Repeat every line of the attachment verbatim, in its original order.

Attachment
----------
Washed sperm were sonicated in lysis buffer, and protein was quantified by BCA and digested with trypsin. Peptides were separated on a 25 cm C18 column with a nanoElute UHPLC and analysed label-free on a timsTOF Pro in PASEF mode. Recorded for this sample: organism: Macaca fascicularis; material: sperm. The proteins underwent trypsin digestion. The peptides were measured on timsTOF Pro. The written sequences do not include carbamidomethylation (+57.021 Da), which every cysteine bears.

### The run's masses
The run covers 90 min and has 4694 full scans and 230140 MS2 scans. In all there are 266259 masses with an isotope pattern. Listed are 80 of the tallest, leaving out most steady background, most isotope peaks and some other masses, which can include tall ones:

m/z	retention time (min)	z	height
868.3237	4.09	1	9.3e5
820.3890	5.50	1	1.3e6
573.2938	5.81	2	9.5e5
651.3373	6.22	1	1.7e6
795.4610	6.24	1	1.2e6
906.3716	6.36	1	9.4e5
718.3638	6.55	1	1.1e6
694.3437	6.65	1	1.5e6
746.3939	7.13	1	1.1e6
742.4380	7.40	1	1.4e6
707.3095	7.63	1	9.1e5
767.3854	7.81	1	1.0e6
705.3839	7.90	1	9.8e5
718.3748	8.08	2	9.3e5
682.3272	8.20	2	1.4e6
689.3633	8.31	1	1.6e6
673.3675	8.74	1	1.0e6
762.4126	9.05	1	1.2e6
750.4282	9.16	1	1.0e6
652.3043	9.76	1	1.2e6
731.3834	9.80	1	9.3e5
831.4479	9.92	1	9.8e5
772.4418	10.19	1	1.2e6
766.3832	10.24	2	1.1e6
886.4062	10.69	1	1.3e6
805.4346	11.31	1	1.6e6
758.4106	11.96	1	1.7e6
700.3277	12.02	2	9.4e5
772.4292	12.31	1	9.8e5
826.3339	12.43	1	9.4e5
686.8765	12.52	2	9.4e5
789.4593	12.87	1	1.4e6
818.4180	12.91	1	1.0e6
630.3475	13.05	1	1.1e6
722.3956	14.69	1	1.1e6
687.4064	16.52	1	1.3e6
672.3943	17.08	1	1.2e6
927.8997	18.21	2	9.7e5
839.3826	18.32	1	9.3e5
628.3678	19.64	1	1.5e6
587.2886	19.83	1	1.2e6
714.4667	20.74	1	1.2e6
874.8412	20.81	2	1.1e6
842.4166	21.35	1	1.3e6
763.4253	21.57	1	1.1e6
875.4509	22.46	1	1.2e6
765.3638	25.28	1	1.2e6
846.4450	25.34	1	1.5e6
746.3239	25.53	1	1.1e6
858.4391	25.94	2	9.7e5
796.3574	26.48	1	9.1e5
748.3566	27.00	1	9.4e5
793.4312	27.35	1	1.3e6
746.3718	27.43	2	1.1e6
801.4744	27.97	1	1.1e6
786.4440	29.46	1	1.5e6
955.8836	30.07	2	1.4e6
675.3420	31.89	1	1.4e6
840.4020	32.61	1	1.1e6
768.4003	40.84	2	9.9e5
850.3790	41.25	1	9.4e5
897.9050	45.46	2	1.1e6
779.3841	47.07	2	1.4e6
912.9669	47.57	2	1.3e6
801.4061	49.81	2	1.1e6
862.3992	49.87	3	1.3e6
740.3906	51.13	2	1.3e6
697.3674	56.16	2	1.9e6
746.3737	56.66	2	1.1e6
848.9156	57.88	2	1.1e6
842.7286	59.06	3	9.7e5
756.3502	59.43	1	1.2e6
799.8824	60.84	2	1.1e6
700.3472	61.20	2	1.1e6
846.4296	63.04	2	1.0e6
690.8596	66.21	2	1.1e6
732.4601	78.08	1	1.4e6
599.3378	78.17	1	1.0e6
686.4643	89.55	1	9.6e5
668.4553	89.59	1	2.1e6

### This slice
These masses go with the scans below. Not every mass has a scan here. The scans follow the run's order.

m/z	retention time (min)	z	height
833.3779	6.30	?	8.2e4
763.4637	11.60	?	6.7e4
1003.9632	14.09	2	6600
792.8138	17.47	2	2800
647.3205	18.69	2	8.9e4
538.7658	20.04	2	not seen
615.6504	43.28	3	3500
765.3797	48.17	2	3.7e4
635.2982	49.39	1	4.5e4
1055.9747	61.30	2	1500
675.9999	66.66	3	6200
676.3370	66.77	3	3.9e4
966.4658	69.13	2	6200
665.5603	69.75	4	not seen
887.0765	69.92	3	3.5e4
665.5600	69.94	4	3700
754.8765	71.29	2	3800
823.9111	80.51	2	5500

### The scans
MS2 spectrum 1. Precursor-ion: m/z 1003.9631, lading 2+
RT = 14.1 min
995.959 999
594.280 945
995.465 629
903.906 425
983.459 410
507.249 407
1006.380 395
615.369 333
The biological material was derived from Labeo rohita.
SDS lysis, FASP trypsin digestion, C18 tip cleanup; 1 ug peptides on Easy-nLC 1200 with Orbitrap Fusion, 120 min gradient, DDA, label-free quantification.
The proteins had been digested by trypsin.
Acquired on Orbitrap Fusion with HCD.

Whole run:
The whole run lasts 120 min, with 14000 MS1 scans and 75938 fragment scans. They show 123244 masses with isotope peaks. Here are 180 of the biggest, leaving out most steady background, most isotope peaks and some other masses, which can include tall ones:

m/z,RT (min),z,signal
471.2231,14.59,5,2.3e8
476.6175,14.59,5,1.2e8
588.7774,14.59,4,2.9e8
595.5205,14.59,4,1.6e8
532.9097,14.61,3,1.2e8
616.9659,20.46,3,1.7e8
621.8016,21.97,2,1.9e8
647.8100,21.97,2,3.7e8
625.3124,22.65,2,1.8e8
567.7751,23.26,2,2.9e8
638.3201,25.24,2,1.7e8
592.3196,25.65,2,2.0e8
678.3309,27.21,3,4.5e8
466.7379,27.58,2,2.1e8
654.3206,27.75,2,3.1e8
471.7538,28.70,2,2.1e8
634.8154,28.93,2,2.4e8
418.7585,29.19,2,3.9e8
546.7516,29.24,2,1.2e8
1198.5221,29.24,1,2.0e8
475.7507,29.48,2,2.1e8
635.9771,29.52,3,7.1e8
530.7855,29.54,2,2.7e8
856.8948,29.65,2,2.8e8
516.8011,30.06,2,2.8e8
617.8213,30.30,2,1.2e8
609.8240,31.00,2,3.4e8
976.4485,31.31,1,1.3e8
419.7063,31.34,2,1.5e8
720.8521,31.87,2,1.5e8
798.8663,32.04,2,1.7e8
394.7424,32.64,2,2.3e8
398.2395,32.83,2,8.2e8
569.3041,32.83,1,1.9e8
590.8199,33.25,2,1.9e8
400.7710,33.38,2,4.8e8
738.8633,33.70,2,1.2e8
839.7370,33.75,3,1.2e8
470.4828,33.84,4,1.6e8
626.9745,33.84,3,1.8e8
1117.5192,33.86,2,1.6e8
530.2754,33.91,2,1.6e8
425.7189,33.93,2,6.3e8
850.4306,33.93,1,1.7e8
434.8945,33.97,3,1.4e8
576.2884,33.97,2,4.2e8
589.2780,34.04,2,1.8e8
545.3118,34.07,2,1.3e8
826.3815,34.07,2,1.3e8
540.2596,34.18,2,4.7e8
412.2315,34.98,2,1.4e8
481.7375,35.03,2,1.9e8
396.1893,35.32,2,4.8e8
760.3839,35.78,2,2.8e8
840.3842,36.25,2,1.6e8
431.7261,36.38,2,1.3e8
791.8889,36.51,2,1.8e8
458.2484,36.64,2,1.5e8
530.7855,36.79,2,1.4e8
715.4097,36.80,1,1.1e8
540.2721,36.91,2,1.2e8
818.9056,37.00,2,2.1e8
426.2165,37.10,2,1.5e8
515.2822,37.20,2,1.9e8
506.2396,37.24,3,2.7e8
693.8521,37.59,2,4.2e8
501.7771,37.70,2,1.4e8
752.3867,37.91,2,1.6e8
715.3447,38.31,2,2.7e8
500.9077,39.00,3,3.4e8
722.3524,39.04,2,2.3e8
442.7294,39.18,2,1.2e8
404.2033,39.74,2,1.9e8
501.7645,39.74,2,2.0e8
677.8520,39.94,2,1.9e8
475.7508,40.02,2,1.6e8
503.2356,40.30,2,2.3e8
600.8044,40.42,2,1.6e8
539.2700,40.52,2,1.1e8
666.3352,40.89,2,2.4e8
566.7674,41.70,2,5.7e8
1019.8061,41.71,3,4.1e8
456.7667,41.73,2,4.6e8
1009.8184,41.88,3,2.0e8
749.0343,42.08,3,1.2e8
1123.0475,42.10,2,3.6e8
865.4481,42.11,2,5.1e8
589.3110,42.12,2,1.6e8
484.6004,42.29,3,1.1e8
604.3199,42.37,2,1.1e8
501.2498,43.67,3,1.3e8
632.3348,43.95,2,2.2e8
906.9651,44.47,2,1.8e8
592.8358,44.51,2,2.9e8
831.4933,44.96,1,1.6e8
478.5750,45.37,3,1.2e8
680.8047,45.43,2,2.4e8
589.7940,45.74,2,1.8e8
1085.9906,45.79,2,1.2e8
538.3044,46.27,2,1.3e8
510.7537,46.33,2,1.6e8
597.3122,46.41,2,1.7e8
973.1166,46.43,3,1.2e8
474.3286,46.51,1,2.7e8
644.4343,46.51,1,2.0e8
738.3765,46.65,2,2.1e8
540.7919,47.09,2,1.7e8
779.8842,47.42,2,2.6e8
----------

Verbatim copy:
Washed sperm were sonicated in lysis buffer, and protein was quantified by BCA and digested with trypsin. Peptides were separated on a 25 cm C18 column with a nanoElute UHPLC and analysed label-free on a timsTOF Pro in PASEF mode. Recorded for this sample: organism: Macaca fascicularis; material: sperm. The proteins underwent trypsin digestion. The peptides were measured on timsTOF Pro. The written sequences do not include carbamidomethylation (+57.021 Da), which every cysteine bears.

### The run's masses
The run covers 90 min and has 4694 full scans and 230140 MS2 scans. In all there are 266259 masses with an isotope pattern. Listed are 80 of the tallest, leaving out most steady background, most isotope peaks and some other masses, which can include tall ones:

m/z	retention time (min)	z	height
868.3237	4.09	1	9.3e5
820.3890	5.50	1	1.3e6
573.2938	5.81	2	9.5e5
651.3373	6.22	1	1.7e6
795.4610	6.24	1	1.2e6
906.3716	6.36	1	9.4e5
718.3638	6.55	1	1.1e6
694.3437	6.65	1	1.5e6
746.3939	7.13	1	1.1e6
742.4380	7.40	1	1.4e6
707.3095	7.63	1	9.1e5
767.3854	7.81	1	1.0e6
705.3839	7.90	1	9.8e5
718.3748	8.08	2	9.3e5
682.3272	8.20	2	1.4e6
689.3633	8.31	1	1.6e6
673.3675	8.74	1	1.0e6
762.4126	9.05	1	1.2e6
750.4282	9.16	1	1.0e6
652.3043	9.76	1	1.2e6
731.3834	9.80	1	9.3e5
831.4479	9.92	1	9.8e5
772.4418	10.19	1	1.2e6
766.3832	10.24	2	1.1e6
886.4062	10.69	1	1.3e6
805.4346	11.31	1	1.6e6
758.4106	11.96	1	1.7e6
700.3277	12.02	2	9.4e5
772.4292	12.31	1	9.8e5
826.3339	12.43	1	9.4e5
686.8765	12.52	2	9.4e5
789.4593	12.87	1	1.4e6
818.4180	12.91	1	1.0e6
630.3475	13.05	1	1.1e6
722.3956	14.69	1	1.1e6
687.4064	16.52	1	1.3e6
672.3943	17.08	1	1.2e6
927.8997	18.21	2	9.7e5
839.3826	18.32	1	9.3e5
628.3678	19.64	1	1.5e6
587.2886	19.83	1	1.2e6
714.4667	20.74	1	1.2e6
874.8412	20.81	2	1.1e6
842.4166	21.35	1	1.3e6
763.4253	21.57	1	1.1e6
875.4509	22.46	1	1.2e6
765.3638	25.28	1	1.2e6
846.4450	25.34	1	1.5e6
746.3239	25.53	1	1.1e6
858.4391	25.94	2	9.7e5
796.3574	26.48	1	9.1e5
748.3566	27.00	1	9.4e5
793.4312	27.35	1	1.3e6
746.3718	27.43	2	1.1e6
801.4744	27.97	1	1.1e6
786.4440	29.46	1	1.5e6
955.8836	30.07	2	1.4e6
675.3420	31.89	1	1.4e6
840.4020	32.61	1	1.1e6
768.4003	40.84	2	9.9e5
850.3790	41.25	1	9.4e5
897.9050	45.46	2	1.1e6
779.3841	47.07	2	1.4e6
912.9669	47.57	2	1.3e6
801.4061	49.81	2	1.1e6
862.3992	49.87	3	1.3e6
740.3906	51.13	2	1.3e6
697.3674	56.16	2	1.9e6
746.3737	56.66	2	1.1e6
848.9156	57.88	2	1.1e6
842.7286	59.06	3	9.7e5
756.3502	59.43	1	1.2e6
799.8824	60.84	2	1.1e6
700.3472	61.20	2	1.1e6
846.4296	63.04	2	1.0e6
690.8596	66.21	2	1.1e6
732.4601	78.08	1	1.4e6
599.3378	78.17	1	1.0e6
686.4643	89.55	1	9.6e5
668.4553	89.59	1	2.1e6

### This slice
These masses go with the scans below. Not every mass has a scan here. The scans follow the run's order.

m/z	retention time (min)	z	height
833.3779	6.30	?	8.2e4
763.4637	11.60	?	6.7e4
1003.9632	14.09	2	6600
792.8138	17.47	2	2800
647.3205	18.69	2	8.9e4
538.7658	20.04	2	not seen
615.6504	43.28	3	3500
765.3797	48.17	2	3.7e4
635.2982	49.39	1	4.5e4
1055.9747	61.30	2	1500
675.9999	66.66	3	6200
676.3370	66.77	3	3.9e4
966.4658	69.13	2	6200
665.5603	69.75	4	not seen
887.0765	69.92	3	3.5e4
665.5600	69.94	4	3700
754.8765	71.29	2	3800
823.9111	80.51	2	5500

### The scans
MS2 spectrum 1. Precursor-ion: m/z 1003.9631, lading 2+
RT = 14.1 min
995.959 999
594.280 945
995.465 629
903.906 425
983.459 410
507.249 407
1006.380 395
615.369 333
The biological material was derived from Labeo rohita.
SDS lysis, FASP trypsin digestion, C18 tip cleanup; 1 ug peptides on Easy-nLC 1200 with Orbitrap Fusion, 120 min gradient, DDA, label-free quantification.
The proteins had been digested by trypsin.
Acquired on Orbitrap Fusion with HCD.

Whole run:
The whole run lasts 120 min, with 14000 MS1 scans and 75938 fragment scans. They show 123244 masses with isotope peaks. Here are 180 of the biggest, leaving out most steady background, most isotope peaks and some other masses, which can include tall ones:

m/z,RT (min),z,signal
471.2231,14.59,5,2.3e8
476.6175,14.59,5,1.2e8
588.7774,14.59,4,2.9e8
595.5205,14.59,4,1.6e8
532.9097,14.61,3,1.2e8
616.9659,20.46,3,1.7e8
621.8016,21.97,2,1.9e8
647.8100,21.97,2,3.7e8
625.3124,22.65,2,1.8e8
567.7751,23.26,2,2.9e8
638.3201,25.24,2,1.7e8
592.3196,25.65,2,2.0e8
678.3309,27.21,3,4.5e8
466.7379,27.58,2,2.1e8
654.3206,27.75,2,3.1e8
471.7538,28.70,2,2.1e8
634.8154,28.93,2,2.4e8
418.7585,29.19,2,3.9e8
546.7516,29.24,2,1.2e8
1198.5221,29.24,1,2.0e8
475.7507,29.48,2,2.1e8
635.9771,29.52,3,7.1e8
530.7855,29.54,2,2.7e8
856.8948,29.65,2,2.8e8
516.8011,30.06,2,2.8e8
617.8213,30.30,2,1.2e8
609.8240,31.00,2,3.4e8
976.4485,31.31,1,1.3e8
419.7063,31.34,2,1.5e8
720.8521,31.87,2,1.5e8
798.8663,32.04,2,1.7e8
394.7424,32.64,2,2.3e8
398.2395,32.83,2,8.2e8
569.3041,32.83,1,1.9e8
590.8199,33.25,2,1.9e8
400.7710,33.38,2,4.8e8
738.8633,33.70,2,1.2e8
839.7370,33.75,3,1.2e8
470.4828,33.84,4,1.6e8
626.9745,33.84,3,1.8e8
1117.5192,33.86,2,1.6e8
530.2754,33.91,2,1.6e8
425.7189,33.93,2,6.3e8
850.4306,33.93,1,1.7e8
434.8945,33.97,3,1.4e8
576.2884,33.97,2,4.2e8
589.2780,34.04,2,1.8e8
545.3118,34.07,2,1.3e8
826.3815,34.07,2,1.3e8
540.2596,34.18,2,4.7e8
412.2315,34.98,2,1.4e8
481.7375,35.03,2,1.9e8
396.1893,35.32,2,4.8e8
760.3839,35.78,2,2.8e8
840.3842,36.25,2,1.6e8
431.7261,36.38,2,1.3e8
791.8889,36.51,2,1.8e8
458.2484,36.64,2,1.5e8
530.7855,36.79,2,1.4e8
715.4097,36.80,1,1.1e8
540.2721,36.91,2,1.2e8
818.9056,37.00,2,2.1e8
426.2165,37.10,2,1.5e8
515.2822,37.20,2,1.9e8
506.2396,37.24,3,2.7e8
693.8521,37.59,2,4.2e8
501.7771,37.70,2,1.4e8
752.3867,37.91,2,1.6e8
715.3447,38.31,2,2.7e8
500.9077,39.00,3,3.4e8
722.3524,39.04,2,2.3e8
442.7294,39.18,2,1.2e8
404.2033,39.74,2,1.9e8
501.7645,39.74,2,2.0e8
677.8520,39.94,2,1.9e8
475.7508,40.02,2,1.6e8
503.2356,40.30,2,2.3e8
600.8044,40.42,2,1.6e8
539.2700,40.52,2,1.1e8
666.3352,40.89,2,2.4e8
566.7674,41.70,2,5.7e8
1019.8061,41.71,3,4.1e8
456.7667,41.73,2,4.6e8
1009.8184,41.88,3,2.0e8
749.0343,42.08,3,1.2e8
1123.0475,42.10,2,3.6e8
865.4481,42.11,2,5.1e8
589.3110,42.12,2,1.6e8
484.6004,42.29,3,1.1e8
604.3199,42.37,2,1.1e8
501.2498,43.67,3,1.3e8
632.3348,43.95,2,2.2e8
906.9651,44.47,2,1.8e8
592.8358,44.51,2,2.9e8
831.4933,44.96,1,1.6e8
478.5750,45.37,3,1.2e8
680.8047,45.43,2,2.4e8
589.7940,45.74,2,1.8e8
1085.9906,45.79,2,1.2e8
538.3044,46.27,2,1.3e8
510.7537,46.33,2,1.6e8
597.3122,46.41,2,1.7e8
973.1166,46.43,3,1.2e8
474.3286,46.51,1,2.7e8
644.4343,46.51,1,2.0e8
738.3765,46.65,2,2.1e8
540.7919,47.09,2,1.7e8
779.8842,47.42,2,2.6e8